If you are a big fan of Stanley Kubrick’s films like me, you probably know about Leon Vitali, who was initially an actor but then came to assist Kubrick for nearly 20 years till Kubrick’s death. As a guy who spent lots of time with Kubrick, he certainly had lots of things to talk about, and documentary film “Filmworker” gives us an interesting look into his life and career which are still devoted to Kubrick’s works as before.
In the beginning, the documentary presents a brief summary of Vitali’s short but promising acting career before “Barry Lyndon” (1975). As appearing in various films and TV series, he gradually came to establish himself as a young notable performer to watch, and he was certainly excited when he was notified that he was going to play the defiant stepson of Ryan O’Neal’s hero character in “Barry Lyndon”. After all, he was quite impressed by Kubrick’s two previous works “2001: A Space Odyssey” (1968) and “A Clockwork Orange” (1971), and he was certainly willing to do his best even though he was well aware of how demanding Kubrick could be to his cast and crew.
Anyway, not long after meeting Kubrick in person, Vitali began to work along with the cast and crew of “Barry Lyndon”, and, as working more and more for Kubrick, he found himself more interested in filmmaking. Although he did not know much about filmmaking, he could not help but fascinated as watching Kubrick meticulously handling his cast and crew under his slow but confident direction, and Kubrick encouraged Vitali’s interest when Vitali expressed his wish to know more about filmmaking.
Once “Barry Lyndon” came out in 1975, Vitali drew lots of attention and acclaim for his supporting performance in that film, and he was even asked to join the Royal Shakespeare Company, but he was already determined to pursue his growing interest in filmmaking. When he worked as the lead actor of “Terror of Frankenstein” (1977), he volunteered to participate in the editing process of that film for free, and he certainly learned a lot as closely watching the editing process.
After that apprenticeship period, Vitali approached Kubrick, and he was subsequently hired as Kubrick’s personal assistant. Around that time, Kubrick was preparing for making his next film “The Shining” (1980), and Vitali handled various things as demanded by Kubrick. He had to fly to America for photographing many different hotels for the production design team of the movie, and he also took care of the long, arduous audition for finding a child actor to play Danny Torrance in the film. After going through thousands of candidates, he eventually came across a young boy named Danny Lloyd, and he instantly knew he found a right boy for the movie.
After gaining more of Kubrick’s confidence via his diligence and dedication, Vitali came to work more closely with him during the production of “Full Metal Jacket” (1987), but he also had to endure more of Kubrick’s relentlessly demanding perfectionism. As Kubrick’s right-hand guy, he had to take care of numerous small and big things on the set at every moment, and Kubrick depended more and more on Vitali as time went by, though he could be quite abrasive to Vitali when things did not go as well as he wanted.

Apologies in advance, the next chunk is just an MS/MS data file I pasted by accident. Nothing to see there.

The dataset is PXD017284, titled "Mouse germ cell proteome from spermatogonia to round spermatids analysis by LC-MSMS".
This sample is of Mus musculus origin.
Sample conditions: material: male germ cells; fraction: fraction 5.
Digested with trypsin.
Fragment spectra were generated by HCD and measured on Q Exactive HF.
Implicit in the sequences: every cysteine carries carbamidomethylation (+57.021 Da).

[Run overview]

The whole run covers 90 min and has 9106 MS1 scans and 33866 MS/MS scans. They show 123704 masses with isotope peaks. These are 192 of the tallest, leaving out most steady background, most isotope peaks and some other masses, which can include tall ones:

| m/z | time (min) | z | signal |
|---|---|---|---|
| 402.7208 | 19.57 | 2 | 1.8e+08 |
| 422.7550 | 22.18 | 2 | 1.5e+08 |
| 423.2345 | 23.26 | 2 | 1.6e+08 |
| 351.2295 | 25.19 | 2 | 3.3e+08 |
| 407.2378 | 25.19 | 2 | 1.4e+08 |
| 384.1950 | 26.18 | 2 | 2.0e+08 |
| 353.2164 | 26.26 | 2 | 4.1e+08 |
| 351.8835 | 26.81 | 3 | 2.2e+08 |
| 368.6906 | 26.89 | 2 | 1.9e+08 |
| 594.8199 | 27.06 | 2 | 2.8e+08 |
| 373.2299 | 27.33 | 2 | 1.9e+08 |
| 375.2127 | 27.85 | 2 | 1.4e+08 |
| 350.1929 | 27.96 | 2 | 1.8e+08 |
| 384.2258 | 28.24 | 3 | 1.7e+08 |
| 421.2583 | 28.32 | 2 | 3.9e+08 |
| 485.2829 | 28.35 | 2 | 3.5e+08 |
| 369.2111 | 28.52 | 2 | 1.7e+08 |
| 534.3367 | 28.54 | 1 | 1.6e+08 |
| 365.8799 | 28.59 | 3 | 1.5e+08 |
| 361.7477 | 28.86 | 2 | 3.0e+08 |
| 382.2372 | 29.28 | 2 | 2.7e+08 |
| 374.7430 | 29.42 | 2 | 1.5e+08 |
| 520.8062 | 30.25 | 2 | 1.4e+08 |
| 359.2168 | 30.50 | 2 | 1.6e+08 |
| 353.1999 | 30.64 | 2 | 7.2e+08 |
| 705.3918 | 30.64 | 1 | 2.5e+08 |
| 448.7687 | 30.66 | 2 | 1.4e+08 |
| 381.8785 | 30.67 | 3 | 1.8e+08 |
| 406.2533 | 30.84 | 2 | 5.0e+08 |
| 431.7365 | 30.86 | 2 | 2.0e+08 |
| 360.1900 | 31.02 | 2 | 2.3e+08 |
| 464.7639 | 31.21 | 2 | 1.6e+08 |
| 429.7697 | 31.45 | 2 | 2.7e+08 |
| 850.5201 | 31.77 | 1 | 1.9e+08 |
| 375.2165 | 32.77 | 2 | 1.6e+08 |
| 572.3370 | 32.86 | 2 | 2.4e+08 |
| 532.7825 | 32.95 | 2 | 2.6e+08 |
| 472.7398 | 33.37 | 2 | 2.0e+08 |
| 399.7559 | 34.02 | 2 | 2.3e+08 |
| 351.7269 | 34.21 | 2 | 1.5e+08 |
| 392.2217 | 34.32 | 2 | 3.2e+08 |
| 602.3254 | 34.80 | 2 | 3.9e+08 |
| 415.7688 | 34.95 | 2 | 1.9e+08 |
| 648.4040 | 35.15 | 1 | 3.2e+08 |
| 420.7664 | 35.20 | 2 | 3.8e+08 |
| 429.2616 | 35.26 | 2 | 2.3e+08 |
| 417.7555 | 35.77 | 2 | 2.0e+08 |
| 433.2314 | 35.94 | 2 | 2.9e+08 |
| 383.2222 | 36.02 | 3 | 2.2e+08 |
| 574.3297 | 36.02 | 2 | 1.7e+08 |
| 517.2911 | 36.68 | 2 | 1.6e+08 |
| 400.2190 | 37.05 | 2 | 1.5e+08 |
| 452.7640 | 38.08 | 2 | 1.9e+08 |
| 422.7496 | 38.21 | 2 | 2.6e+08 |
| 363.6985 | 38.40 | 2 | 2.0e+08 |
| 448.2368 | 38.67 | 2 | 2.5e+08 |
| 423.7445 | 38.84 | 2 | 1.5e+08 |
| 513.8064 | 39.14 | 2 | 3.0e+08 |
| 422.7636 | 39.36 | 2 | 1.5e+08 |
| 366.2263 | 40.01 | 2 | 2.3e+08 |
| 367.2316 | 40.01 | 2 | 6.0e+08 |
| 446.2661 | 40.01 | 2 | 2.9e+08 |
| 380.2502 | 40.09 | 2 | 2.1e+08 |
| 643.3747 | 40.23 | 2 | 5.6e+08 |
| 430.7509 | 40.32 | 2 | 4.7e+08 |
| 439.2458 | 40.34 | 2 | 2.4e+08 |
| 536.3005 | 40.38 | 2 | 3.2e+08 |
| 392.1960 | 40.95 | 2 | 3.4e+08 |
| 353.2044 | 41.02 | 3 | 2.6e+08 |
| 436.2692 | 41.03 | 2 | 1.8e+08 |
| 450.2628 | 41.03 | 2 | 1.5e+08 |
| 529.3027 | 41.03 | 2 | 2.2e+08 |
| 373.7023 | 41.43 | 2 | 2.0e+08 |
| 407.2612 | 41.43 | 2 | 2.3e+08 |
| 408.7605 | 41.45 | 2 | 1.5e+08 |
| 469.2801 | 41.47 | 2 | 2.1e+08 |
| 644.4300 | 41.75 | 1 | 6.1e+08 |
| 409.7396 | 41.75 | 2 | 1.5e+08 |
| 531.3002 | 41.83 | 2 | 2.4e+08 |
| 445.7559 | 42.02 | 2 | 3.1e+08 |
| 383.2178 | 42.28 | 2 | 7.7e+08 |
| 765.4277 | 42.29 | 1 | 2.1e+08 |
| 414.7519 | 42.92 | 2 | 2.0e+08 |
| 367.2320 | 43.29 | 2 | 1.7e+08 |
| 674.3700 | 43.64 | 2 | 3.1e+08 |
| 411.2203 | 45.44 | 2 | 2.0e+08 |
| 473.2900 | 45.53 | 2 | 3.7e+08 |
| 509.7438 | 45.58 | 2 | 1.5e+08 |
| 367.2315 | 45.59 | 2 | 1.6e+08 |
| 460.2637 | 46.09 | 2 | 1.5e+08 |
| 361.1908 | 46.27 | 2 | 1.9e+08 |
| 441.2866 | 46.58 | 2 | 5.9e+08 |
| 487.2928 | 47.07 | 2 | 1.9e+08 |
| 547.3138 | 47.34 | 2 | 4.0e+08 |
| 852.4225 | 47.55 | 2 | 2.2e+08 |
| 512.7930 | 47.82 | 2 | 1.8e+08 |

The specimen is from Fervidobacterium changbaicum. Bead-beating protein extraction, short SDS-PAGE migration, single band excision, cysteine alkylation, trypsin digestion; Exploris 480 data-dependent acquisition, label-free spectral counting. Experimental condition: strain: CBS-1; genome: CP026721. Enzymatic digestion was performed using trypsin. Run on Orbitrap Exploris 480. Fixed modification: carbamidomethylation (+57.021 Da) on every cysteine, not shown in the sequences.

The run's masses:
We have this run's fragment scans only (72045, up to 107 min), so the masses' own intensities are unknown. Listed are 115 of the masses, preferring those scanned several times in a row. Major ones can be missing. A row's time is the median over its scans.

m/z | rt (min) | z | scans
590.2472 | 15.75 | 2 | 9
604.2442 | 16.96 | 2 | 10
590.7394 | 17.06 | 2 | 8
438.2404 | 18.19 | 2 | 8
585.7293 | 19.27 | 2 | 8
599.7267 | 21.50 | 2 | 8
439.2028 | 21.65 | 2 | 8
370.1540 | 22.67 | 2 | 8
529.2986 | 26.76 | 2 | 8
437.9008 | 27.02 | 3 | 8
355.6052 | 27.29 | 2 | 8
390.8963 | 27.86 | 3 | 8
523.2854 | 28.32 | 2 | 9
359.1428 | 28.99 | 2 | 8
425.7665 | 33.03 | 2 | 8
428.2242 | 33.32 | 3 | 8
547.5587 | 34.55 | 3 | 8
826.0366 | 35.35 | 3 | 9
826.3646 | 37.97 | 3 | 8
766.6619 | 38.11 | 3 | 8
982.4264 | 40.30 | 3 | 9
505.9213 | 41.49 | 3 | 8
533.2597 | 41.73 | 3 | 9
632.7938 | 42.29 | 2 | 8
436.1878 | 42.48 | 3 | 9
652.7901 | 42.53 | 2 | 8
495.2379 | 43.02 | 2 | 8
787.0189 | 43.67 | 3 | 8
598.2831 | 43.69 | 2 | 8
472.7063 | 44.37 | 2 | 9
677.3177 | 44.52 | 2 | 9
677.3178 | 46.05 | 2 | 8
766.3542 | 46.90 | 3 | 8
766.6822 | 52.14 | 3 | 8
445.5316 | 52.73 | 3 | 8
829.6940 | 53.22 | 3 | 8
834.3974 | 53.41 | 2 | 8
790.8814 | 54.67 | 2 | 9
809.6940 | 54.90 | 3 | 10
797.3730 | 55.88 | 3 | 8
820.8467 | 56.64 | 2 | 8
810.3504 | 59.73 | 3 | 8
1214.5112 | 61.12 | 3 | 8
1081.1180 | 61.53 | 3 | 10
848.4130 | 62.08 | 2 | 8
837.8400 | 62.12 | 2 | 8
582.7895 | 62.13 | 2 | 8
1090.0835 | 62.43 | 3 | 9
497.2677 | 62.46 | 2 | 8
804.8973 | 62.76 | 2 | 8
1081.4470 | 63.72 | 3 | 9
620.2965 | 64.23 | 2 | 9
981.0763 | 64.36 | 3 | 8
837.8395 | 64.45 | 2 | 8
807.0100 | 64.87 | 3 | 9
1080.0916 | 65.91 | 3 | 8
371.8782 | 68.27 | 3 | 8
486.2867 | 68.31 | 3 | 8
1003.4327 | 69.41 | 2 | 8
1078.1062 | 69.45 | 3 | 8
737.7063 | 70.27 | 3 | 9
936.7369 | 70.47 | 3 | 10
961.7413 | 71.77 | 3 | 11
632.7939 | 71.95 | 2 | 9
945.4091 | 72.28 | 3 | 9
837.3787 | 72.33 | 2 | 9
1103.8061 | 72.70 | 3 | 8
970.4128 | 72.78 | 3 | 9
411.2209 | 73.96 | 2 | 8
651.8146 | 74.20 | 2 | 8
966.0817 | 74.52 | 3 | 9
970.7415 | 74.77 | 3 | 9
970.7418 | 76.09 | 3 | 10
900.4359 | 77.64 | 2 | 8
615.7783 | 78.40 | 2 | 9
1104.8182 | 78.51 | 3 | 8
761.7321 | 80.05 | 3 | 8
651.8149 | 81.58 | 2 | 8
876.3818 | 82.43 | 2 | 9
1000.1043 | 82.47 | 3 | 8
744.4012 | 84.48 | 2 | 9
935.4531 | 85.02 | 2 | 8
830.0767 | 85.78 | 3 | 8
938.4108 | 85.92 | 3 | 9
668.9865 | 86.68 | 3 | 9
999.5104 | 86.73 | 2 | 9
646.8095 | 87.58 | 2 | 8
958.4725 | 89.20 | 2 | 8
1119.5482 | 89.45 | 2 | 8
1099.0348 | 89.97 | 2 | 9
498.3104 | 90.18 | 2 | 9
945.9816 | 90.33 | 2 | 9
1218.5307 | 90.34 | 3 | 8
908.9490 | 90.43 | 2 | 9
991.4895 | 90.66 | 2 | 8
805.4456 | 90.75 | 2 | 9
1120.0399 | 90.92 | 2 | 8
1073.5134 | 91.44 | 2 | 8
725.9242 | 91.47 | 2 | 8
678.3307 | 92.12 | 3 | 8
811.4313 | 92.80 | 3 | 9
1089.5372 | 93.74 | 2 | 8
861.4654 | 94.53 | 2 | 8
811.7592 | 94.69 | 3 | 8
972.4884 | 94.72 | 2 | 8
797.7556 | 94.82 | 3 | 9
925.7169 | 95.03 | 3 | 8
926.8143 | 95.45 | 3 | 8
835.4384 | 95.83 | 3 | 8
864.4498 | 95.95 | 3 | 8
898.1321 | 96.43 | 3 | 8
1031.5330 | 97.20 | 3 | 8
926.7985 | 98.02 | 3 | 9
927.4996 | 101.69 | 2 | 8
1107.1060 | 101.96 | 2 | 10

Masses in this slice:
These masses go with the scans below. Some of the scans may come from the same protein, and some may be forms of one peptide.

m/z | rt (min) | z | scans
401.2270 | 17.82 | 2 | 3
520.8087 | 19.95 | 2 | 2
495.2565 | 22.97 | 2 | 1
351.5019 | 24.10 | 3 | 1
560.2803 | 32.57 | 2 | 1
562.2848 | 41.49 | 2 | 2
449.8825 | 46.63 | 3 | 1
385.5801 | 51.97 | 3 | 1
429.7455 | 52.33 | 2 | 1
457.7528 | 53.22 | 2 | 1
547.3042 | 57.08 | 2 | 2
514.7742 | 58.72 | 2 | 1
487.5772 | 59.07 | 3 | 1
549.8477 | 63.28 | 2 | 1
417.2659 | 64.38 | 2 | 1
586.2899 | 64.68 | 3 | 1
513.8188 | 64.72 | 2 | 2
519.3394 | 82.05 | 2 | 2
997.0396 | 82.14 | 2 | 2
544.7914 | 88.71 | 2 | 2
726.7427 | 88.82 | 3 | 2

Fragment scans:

While he frequently became exhausted as constantly working without enough rest, Vitali stayed beside Kubrick nonetheless because, well, it was always exciting to be around one of the greatest filmmakers in the movie history. Like one of the interviewees in the documentary points out, he was attracted to Kubrick’s undeniable genius like a moth was drawn to fire, and he was willing to spend lots of time on whatever was demanded by his boss. For example, he personally handled the screening and distribution of Kubrick’s works around the world, and we get an amusing anecdote on how he had Warner Brothers promote “Full Metal Jacket” as prominently as wanted by Kubrick when it was released on VHS for the first time.
In case of Kubrick’s last work “Eyes Wide Shut” (1999), Vitali did acting again as suggested by Kubrick. He played that sinister guy wearing a golden mask and a red cloak during the infamous orgy scene in the film, and, with some amusement, he reminisces about how he got a little busier than before while still working as Kubrick’s assistant as usual. When Kubrick died in March 1999, he was certainly devastated, but he soon focused on completing the post-production of “Eyes Wide Shut”, and we hear a bit about how much he fought to maintain what Kubrick wanted to accomplish in the film.
Now it is almost 20 years since Kubrick passed away, but Vitali remains loyal to his boss who was also a good friend to him, and it is poignant to see that he is still working hard for preserving his boss’ enduring legacy. As shown at the end of the documentary, he recently participated in the 4K restoration of “2001: A Space Odyssey”, and I will certainly think of him when I watch that restoration version of that great film.
On the whole, “Filmworker” is both engaging and informative, and director Tony Zierra did a fairly good job of mixing various archival footage clips with a number of nice interview clips featuring many different figures including Ryan O’Neal, Danny Lloyd, Matthew Modine, Stellan Skarsgård, Marie Richardson, and late R. Lee Ermey. Its overall result is rather modest, but it is still a loving tribute to a relatively unknown figure behind Kubrick’s later works, and it is surely a must-see for any serious moviegoer.